This debut novel has a lot going on. There are two stories. The first is set in 1923 and involves a lady missionary who has found a disciple in Eva's sister Lizzie. Concerned about her epileptic sister, and not wanting to miss out on an adventure, Eva joins the duo as they head to Turkestan, to help with the missionary work (though not really a believer) and to write a travel book about the area. That book is named the same as this novel. The journey is hard, and things go horribly wrong for the women when they stop to help a very young outcast girl who was in labor at the side of the road. The girl dies and the women are put under arrest for her death, as well as given the task of taking care of the new baby. The area at the time is rife with unrest thanks to the very uneasy cohabitation of the Muslim and the Chinese in the area. Political unrest, religion, women's issues and sexuality make for tinder for a fire just waiting to explode.The second story is told in the modern day about an independent young woman, Frieda, who travels the world yet still feels a bit lost. One night she finds a man sleeping outside her door. A gentle soul, she brings him a blanket and a pillow, thus striking up a very interesting relationship that deepens as Frieda is informed of an inheritance from a woman she has never heard of. The true magic of this book is that these two narratives slowly twine together creating a story that is far larger than its parts. The subtle and very literary writing is simply brilliant. This is an astonishing debut of a writer who is about to become very, very well known.
Beamis12 on LibraryThing 7 months ago
Actually two stories, the first in 1923 in Turkestan and the second in the present. The first story started quickly, with Millicent, an dictatorial missionary and two sisters stranded in Kasgar. The second story started out slower but I ended up liking it more. Loved the history, the clashes between Christians and Muslims as well as the political climate under a Chinese ruled Turkistan. Frieda and Tayeb were my favorite characters and both stories highlighted the importance of family history as well as trying to break culture barriers when you are a stranger to that country. Beautifully written this was a most interesting and different read. ARC from NetGalley.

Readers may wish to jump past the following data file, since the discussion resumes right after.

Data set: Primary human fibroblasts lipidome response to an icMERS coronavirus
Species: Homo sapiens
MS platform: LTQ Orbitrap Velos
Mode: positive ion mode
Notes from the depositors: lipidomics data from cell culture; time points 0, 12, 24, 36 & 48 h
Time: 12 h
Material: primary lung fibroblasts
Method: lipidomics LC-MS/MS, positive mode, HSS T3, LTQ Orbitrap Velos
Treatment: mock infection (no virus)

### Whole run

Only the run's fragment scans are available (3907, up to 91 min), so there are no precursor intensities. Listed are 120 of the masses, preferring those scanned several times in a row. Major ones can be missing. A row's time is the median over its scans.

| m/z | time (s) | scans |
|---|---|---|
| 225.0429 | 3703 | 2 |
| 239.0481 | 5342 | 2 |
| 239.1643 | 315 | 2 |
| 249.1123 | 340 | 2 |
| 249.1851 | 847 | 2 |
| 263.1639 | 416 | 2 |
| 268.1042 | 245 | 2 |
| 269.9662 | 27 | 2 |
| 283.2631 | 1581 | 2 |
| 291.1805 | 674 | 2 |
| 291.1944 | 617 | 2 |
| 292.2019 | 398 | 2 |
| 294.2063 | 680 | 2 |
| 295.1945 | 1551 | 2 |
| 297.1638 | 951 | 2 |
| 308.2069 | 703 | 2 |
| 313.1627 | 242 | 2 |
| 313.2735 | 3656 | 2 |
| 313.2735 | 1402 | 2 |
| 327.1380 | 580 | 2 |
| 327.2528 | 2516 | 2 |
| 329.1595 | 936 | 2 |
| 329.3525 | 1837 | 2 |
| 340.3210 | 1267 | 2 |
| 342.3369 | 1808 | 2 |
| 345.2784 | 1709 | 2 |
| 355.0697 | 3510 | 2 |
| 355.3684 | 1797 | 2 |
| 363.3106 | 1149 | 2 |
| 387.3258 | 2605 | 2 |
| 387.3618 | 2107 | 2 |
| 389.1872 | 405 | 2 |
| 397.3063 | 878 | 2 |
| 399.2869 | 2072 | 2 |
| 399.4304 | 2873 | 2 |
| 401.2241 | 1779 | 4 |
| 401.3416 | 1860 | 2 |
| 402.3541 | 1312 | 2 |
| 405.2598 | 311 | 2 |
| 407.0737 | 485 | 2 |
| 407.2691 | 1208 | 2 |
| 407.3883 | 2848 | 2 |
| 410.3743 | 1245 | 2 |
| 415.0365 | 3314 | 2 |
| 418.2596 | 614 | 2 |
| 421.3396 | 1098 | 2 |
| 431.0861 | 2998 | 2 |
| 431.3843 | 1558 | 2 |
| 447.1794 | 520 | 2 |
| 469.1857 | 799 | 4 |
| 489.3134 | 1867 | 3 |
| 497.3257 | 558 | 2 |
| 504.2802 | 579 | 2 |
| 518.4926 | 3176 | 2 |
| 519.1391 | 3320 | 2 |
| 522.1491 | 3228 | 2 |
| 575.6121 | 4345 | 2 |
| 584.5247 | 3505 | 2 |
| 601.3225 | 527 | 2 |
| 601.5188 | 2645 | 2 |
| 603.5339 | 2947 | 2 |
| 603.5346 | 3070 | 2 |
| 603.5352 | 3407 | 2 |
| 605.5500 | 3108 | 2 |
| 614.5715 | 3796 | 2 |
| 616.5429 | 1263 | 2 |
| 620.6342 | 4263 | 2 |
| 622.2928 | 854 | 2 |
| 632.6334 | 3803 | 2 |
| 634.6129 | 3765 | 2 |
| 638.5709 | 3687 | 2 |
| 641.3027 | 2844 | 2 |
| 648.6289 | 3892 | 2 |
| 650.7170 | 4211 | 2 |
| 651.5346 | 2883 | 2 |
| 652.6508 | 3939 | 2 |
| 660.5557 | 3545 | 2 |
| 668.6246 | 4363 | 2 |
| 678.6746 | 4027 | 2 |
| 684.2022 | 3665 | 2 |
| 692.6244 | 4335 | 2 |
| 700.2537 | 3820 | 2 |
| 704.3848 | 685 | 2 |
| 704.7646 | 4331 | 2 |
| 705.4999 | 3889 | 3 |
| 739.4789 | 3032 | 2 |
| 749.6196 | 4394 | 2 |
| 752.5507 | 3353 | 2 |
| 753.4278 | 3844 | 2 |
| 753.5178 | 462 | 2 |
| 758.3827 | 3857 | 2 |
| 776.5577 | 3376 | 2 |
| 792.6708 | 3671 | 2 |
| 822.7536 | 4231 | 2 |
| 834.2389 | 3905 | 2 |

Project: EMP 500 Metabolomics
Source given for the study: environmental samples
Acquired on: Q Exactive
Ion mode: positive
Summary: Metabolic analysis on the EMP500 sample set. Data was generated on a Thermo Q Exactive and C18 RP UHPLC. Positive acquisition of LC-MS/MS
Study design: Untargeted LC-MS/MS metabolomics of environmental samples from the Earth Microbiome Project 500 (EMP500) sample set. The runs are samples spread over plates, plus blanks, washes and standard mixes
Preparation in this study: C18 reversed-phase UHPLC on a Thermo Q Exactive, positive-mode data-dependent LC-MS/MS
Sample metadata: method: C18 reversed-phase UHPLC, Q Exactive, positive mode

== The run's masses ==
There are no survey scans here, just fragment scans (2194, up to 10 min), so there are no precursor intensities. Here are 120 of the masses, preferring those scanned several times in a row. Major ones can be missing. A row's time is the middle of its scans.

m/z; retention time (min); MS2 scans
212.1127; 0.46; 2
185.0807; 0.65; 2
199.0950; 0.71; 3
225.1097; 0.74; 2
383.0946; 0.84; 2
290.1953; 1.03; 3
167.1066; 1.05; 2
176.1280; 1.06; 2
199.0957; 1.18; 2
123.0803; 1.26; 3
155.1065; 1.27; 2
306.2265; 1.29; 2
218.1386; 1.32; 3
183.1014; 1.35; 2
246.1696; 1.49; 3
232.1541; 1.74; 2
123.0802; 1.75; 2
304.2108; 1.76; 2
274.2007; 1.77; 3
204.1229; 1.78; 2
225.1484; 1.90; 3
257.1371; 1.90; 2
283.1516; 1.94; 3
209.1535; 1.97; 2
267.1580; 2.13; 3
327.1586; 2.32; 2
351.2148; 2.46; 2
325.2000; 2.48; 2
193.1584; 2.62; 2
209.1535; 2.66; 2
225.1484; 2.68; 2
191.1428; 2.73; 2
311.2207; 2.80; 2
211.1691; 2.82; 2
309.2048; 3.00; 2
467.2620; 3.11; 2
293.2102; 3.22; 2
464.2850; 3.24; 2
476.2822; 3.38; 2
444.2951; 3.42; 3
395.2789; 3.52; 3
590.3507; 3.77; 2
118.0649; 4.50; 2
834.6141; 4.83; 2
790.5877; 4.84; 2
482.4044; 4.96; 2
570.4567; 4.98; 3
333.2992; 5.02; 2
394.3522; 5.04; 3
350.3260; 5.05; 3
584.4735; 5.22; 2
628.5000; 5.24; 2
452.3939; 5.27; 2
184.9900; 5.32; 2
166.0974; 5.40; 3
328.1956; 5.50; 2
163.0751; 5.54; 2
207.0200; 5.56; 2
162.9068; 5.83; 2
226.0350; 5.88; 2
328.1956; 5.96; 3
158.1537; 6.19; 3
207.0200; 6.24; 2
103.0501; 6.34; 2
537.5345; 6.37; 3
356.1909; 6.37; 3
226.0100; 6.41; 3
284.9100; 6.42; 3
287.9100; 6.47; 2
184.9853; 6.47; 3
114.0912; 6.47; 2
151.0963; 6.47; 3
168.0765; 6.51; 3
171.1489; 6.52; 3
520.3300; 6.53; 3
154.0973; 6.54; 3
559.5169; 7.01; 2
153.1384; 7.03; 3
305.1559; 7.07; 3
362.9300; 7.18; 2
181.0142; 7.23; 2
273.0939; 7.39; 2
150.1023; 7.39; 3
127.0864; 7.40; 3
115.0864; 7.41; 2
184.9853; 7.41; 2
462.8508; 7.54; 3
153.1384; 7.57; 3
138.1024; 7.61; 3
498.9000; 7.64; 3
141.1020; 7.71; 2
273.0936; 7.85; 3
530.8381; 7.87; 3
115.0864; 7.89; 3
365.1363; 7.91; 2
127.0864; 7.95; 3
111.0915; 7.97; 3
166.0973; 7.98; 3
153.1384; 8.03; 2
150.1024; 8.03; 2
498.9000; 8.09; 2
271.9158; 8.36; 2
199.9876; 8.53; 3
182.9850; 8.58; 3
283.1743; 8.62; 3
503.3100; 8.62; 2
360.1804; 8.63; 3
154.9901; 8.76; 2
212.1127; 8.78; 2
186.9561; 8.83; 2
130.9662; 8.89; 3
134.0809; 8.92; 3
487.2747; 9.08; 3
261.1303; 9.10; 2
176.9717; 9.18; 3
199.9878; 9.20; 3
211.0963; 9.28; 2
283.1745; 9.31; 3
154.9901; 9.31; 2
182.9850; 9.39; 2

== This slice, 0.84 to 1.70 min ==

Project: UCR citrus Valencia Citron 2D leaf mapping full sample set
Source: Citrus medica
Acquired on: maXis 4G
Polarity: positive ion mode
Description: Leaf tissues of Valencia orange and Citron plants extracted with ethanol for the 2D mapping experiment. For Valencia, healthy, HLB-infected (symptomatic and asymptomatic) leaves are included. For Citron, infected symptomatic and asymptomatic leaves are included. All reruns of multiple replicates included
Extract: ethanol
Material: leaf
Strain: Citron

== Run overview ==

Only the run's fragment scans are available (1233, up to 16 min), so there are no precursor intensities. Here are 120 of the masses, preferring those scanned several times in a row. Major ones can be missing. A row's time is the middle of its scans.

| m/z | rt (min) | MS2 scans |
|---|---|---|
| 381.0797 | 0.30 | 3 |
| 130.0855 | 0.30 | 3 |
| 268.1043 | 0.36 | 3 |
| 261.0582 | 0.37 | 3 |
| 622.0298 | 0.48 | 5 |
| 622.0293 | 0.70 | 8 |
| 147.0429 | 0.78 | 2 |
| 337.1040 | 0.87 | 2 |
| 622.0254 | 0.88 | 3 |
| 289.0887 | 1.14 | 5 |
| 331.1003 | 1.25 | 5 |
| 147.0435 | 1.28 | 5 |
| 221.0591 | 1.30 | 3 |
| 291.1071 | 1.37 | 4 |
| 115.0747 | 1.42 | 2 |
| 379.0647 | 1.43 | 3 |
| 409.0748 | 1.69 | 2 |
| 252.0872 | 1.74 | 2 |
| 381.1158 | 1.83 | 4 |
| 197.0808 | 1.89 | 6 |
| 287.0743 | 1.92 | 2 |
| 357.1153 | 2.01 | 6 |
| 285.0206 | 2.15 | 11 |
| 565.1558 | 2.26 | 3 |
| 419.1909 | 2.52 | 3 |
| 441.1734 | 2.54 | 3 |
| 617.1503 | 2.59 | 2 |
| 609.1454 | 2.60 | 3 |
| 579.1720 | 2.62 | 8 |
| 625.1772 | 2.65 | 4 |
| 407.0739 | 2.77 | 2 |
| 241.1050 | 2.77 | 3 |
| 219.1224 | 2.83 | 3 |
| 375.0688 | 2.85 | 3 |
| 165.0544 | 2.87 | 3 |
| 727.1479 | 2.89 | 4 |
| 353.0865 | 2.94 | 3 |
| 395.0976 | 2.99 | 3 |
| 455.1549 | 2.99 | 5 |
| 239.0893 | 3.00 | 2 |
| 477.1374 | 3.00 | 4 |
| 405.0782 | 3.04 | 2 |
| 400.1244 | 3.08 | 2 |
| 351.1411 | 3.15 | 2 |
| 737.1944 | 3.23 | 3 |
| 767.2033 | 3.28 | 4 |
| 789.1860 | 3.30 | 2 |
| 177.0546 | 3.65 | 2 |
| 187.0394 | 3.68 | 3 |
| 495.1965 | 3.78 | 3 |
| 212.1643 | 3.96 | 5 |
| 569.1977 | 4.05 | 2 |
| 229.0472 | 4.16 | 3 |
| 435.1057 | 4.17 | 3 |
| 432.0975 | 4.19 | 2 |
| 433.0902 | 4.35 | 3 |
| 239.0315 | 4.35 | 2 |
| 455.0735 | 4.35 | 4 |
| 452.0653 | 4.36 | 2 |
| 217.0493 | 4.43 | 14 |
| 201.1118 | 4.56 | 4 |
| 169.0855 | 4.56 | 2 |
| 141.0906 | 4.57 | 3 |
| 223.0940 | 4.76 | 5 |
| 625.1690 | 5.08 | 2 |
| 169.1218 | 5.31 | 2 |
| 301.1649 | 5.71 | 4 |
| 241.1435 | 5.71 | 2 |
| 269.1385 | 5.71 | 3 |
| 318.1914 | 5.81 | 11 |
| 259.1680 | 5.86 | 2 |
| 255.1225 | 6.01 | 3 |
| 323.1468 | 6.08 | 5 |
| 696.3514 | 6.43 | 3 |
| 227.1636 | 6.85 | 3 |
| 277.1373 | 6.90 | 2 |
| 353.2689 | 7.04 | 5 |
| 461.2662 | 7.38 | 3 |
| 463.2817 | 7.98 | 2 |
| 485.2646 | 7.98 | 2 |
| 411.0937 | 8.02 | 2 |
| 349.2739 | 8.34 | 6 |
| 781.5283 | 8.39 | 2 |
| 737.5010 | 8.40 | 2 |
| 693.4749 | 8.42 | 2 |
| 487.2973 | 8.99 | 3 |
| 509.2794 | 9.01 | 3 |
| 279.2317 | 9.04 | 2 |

bookwoman247 on LibraryThing 7 months ago
This is the dual story of two missionaries in 1920's China and of a friendship that develops between woman in current-day London and an illegal immigrant from Yemen whom she finds sleeping near her doorstep.The writing was elegant, and this kind of story is my cup of tea, so I loved it!
Anonymous More than 1 year ago
I kept reading this, but I don't know why! I just coulfnt "get" the story..
donnasreview More than 1 year ago
It is so enjoyable to read a novel that pulls you in starting at the first page. This book delivered plus more. Excellent writing, no editing or e-reader problems. Just sit back and enjoy. You won't be disappointed!